Some of this article's listed sources may not be reliable. Please help improve this article by looking for better, more reliable sources. Unreliable citations may be challenged and removed. (May 2020) (Learn how and when to remove this message)
Kickbike in Heligoland

A kickbike (bikeboard, footbike, pedicycle) is a type of kick scooter (also referred to as a push-scooter or scooter) and is a human-powered street vehicle with a handlebar, deck, and wheels propelled by a rider pushing off the ground.[1] The kickbike often has a large standard size bicycle front wheel and a much smaller rear wheel, which allows for a much faster ride.


A similar vehicle had been produced by Denis Johnson in 1819

The modern kickbike was developed in the early 1990s by Hannu Vierikko who was active at the time in kicksled racing.[2] (A kicksled is a type of human powered sled that is in common use in Scandinavia.) In 1994 Vierikko founded Kickbike Worldwide in Finland to produce and market kickbikes.[3][4]


Amish kick scooters

Amish communities also use kickbikes in preference to bicycles,[5][6] for several reasons, including the safety and unaffordability of early bicycles, and the risk of gearing mechanisms as a source of vanity.[7] Kickbikes can be used for dryland mushing, also called "dog scootering."[8]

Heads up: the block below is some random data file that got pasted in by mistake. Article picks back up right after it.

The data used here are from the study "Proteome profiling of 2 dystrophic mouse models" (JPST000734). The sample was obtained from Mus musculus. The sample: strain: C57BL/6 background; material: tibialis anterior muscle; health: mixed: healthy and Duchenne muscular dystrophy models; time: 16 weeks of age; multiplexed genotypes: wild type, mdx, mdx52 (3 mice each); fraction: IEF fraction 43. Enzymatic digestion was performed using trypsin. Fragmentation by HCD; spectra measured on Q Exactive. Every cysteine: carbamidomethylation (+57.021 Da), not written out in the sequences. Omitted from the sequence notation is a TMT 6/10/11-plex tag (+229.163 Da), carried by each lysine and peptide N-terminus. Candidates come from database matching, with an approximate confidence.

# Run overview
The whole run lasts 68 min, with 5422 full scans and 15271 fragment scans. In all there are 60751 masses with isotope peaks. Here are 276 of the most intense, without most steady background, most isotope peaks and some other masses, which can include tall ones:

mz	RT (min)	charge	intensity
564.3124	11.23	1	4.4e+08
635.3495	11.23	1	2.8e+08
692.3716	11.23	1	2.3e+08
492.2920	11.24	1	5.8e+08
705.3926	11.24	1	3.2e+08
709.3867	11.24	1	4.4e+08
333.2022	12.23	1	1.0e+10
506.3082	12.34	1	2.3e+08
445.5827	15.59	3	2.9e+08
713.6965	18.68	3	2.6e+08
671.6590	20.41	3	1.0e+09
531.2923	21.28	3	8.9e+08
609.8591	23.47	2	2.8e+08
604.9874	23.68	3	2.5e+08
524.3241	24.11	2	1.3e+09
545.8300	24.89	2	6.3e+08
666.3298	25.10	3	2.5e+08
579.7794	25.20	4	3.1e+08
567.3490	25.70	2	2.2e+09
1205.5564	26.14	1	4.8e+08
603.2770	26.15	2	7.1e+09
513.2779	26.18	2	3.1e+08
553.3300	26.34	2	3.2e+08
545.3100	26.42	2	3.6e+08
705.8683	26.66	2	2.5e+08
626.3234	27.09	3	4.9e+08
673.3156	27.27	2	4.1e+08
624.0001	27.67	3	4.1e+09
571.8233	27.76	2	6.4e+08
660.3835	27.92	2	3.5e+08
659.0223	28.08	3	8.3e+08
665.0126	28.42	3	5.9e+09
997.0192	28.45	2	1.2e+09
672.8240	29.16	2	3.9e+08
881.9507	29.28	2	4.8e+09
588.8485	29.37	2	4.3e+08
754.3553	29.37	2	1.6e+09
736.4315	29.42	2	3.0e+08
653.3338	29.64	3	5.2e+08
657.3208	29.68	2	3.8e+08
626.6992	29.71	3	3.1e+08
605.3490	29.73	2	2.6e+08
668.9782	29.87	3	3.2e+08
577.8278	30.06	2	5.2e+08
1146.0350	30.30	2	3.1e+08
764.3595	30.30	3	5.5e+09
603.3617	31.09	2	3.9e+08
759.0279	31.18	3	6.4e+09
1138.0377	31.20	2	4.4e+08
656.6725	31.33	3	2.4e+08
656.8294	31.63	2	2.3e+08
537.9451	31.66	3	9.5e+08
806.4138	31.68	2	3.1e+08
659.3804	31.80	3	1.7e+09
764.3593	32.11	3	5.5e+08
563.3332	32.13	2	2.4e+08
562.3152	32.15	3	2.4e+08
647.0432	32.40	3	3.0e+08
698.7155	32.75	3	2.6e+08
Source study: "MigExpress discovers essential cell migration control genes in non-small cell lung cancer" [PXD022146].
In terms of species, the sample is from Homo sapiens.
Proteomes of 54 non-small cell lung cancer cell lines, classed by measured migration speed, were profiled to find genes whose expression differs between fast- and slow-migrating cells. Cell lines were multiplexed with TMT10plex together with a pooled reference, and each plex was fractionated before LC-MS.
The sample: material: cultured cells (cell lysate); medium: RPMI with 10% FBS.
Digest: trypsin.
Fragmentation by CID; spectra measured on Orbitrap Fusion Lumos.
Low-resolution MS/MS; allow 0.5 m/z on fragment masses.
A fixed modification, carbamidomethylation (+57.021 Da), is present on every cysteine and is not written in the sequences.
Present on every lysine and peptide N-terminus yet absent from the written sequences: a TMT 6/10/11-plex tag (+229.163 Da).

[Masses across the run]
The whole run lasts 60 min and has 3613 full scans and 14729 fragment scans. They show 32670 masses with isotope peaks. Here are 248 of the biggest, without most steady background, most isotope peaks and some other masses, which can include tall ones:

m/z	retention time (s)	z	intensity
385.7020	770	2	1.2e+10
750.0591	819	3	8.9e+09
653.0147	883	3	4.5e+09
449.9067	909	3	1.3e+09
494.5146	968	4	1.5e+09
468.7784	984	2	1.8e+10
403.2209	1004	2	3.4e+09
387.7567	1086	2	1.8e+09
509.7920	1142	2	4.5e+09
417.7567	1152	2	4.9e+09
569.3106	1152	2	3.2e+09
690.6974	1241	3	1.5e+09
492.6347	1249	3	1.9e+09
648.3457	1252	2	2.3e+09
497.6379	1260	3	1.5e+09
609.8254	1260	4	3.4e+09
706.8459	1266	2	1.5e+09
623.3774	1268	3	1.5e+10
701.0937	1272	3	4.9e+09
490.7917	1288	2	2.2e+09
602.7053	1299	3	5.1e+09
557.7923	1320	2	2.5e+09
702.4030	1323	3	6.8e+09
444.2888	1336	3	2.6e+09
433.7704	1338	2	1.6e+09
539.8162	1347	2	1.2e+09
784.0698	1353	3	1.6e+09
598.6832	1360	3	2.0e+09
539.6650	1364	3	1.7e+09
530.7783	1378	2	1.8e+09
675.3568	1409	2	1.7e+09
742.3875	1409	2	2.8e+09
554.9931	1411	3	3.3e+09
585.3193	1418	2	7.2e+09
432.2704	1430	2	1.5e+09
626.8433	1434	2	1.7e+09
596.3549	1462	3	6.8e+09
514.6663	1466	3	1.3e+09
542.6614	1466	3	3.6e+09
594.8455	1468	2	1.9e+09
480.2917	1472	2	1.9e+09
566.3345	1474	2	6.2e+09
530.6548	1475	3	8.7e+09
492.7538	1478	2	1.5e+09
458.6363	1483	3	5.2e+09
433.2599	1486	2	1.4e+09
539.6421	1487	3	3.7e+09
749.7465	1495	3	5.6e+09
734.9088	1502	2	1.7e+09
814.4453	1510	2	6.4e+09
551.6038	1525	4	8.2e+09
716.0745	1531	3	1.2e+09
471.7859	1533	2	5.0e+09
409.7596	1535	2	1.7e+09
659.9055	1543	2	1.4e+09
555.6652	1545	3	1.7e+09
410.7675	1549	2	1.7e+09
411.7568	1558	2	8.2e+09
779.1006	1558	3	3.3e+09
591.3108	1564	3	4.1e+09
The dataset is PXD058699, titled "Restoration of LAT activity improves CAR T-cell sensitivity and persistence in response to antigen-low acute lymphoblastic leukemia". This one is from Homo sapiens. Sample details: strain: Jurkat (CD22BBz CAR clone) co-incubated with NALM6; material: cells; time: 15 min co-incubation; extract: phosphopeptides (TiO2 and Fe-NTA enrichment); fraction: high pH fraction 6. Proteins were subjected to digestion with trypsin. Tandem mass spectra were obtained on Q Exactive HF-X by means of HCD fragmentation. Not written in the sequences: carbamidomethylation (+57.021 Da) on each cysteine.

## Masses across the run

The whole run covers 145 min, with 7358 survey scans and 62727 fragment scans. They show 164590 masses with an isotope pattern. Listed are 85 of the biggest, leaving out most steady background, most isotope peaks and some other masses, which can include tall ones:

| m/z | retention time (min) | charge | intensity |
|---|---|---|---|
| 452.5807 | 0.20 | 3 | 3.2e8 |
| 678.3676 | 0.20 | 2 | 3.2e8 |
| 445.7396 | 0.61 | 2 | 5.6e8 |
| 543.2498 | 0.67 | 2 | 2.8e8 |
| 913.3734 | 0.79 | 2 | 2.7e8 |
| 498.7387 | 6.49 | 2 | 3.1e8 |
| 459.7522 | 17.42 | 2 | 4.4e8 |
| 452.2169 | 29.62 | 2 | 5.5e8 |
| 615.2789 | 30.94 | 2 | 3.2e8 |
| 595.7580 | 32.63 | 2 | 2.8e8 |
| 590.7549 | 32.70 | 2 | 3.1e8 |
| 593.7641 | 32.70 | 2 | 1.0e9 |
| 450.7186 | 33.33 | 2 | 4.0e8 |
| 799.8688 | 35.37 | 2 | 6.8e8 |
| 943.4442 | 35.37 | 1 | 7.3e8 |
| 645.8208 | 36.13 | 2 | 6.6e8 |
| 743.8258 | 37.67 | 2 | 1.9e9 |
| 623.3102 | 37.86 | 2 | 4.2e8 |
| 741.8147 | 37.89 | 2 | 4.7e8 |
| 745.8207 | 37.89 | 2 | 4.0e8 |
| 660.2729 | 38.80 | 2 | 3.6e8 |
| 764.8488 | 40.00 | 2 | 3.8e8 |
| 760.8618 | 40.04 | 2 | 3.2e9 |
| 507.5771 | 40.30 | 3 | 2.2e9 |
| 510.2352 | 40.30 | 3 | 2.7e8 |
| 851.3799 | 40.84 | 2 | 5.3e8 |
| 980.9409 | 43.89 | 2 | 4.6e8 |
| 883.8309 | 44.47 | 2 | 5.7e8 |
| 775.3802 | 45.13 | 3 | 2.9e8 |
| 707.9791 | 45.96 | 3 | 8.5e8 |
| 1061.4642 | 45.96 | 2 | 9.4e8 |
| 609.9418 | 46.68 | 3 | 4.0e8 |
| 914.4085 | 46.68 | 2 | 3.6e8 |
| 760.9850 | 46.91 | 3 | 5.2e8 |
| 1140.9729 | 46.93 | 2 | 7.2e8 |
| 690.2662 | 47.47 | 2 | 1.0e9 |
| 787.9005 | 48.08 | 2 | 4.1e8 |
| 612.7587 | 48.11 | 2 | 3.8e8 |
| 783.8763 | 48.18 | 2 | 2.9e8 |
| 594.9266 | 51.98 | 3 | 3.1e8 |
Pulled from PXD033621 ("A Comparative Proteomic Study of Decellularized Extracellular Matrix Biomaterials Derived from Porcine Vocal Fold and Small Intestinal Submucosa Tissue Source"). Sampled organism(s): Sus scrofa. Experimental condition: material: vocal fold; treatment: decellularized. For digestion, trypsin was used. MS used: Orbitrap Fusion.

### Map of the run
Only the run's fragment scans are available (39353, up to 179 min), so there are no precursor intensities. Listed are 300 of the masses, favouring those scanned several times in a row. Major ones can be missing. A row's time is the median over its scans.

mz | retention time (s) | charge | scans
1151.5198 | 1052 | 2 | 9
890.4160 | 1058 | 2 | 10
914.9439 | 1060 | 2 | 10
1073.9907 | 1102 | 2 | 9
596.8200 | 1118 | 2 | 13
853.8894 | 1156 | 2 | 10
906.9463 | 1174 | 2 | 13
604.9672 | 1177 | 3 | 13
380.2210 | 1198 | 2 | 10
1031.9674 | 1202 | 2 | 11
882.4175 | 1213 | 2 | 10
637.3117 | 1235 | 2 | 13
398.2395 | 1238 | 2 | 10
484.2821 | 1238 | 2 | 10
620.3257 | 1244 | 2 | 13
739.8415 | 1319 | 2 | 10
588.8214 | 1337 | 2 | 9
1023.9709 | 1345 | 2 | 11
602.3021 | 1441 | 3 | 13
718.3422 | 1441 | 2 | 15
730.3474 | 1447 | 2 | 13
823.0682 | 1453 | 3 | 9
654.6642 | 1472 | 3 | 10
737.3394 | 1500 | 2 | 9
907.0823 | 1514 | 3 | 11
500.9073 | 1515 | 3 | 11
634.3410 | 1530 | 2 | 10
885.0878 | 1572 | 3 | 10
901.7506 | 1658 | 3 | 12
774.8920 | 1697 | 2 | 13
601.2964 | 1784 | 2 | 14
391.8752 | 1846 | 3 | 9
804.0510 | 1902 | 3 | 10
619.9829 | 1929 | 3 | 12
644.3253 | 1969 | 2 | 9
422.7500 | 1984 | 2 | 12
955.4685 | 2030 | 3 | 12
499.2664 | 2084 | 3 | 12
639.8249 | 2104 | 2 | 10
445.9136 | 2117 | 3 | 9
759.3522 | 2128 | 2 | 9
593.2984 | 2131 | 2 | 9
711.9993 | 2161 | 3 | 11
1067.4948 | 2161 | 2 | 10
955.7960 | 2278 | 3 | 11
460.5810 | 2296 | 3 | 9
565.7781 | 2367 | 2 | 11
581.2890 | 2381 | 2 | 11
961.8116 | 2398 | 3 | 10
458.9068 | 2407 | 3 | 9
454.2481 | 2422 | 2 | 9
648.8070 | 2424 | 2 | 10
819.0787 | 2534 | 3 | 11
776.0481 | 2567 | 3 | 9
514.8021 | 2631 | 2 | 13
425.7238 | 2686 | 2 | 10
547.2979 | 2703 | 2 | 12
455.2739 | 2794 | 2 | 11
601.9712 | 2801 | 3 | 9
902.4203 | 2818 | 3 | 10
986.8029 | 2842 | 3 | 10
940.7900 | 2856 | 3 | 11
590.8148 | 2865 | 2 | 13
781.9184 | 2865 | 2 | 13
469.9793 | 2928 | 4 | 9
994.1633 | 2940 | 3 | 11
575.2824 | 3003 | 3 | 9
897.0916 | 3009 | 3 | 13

Some former world champions include Jan Vlasek and Alpo Kuusisto.[9]



See also


  1. ^ Crowder, Jordan (31 March 2019). "5 Reasons Why Kickbike Is The Best Low Impact Exercise". Medium.
  2. ^ Joling, Dan. "Kicksleds make inroads". The Lewiston Tribune.
  3. ^ McDougall, Christopher (28 April 2005). "The Power of One Foot Pushing". The New York Times.
  4. ^ "Kickbike". Kickbike Finland.
  5. ^ "The Amish Scooter".
  6. ^ "Amish Scooter". Better Living Through Design. 12 February 2015. Retrieved 12 March 2023.
  7. ^ Dhir, Gaurav (30 September 2021). "Why Can't The Amish Ride Bikes With Pedals -". Retrieved 12 March 2023.
  9. ^ "Czech team scoot entire 2013 Tour de France… Or should that be kick? + VIDEO". 2 June 2013.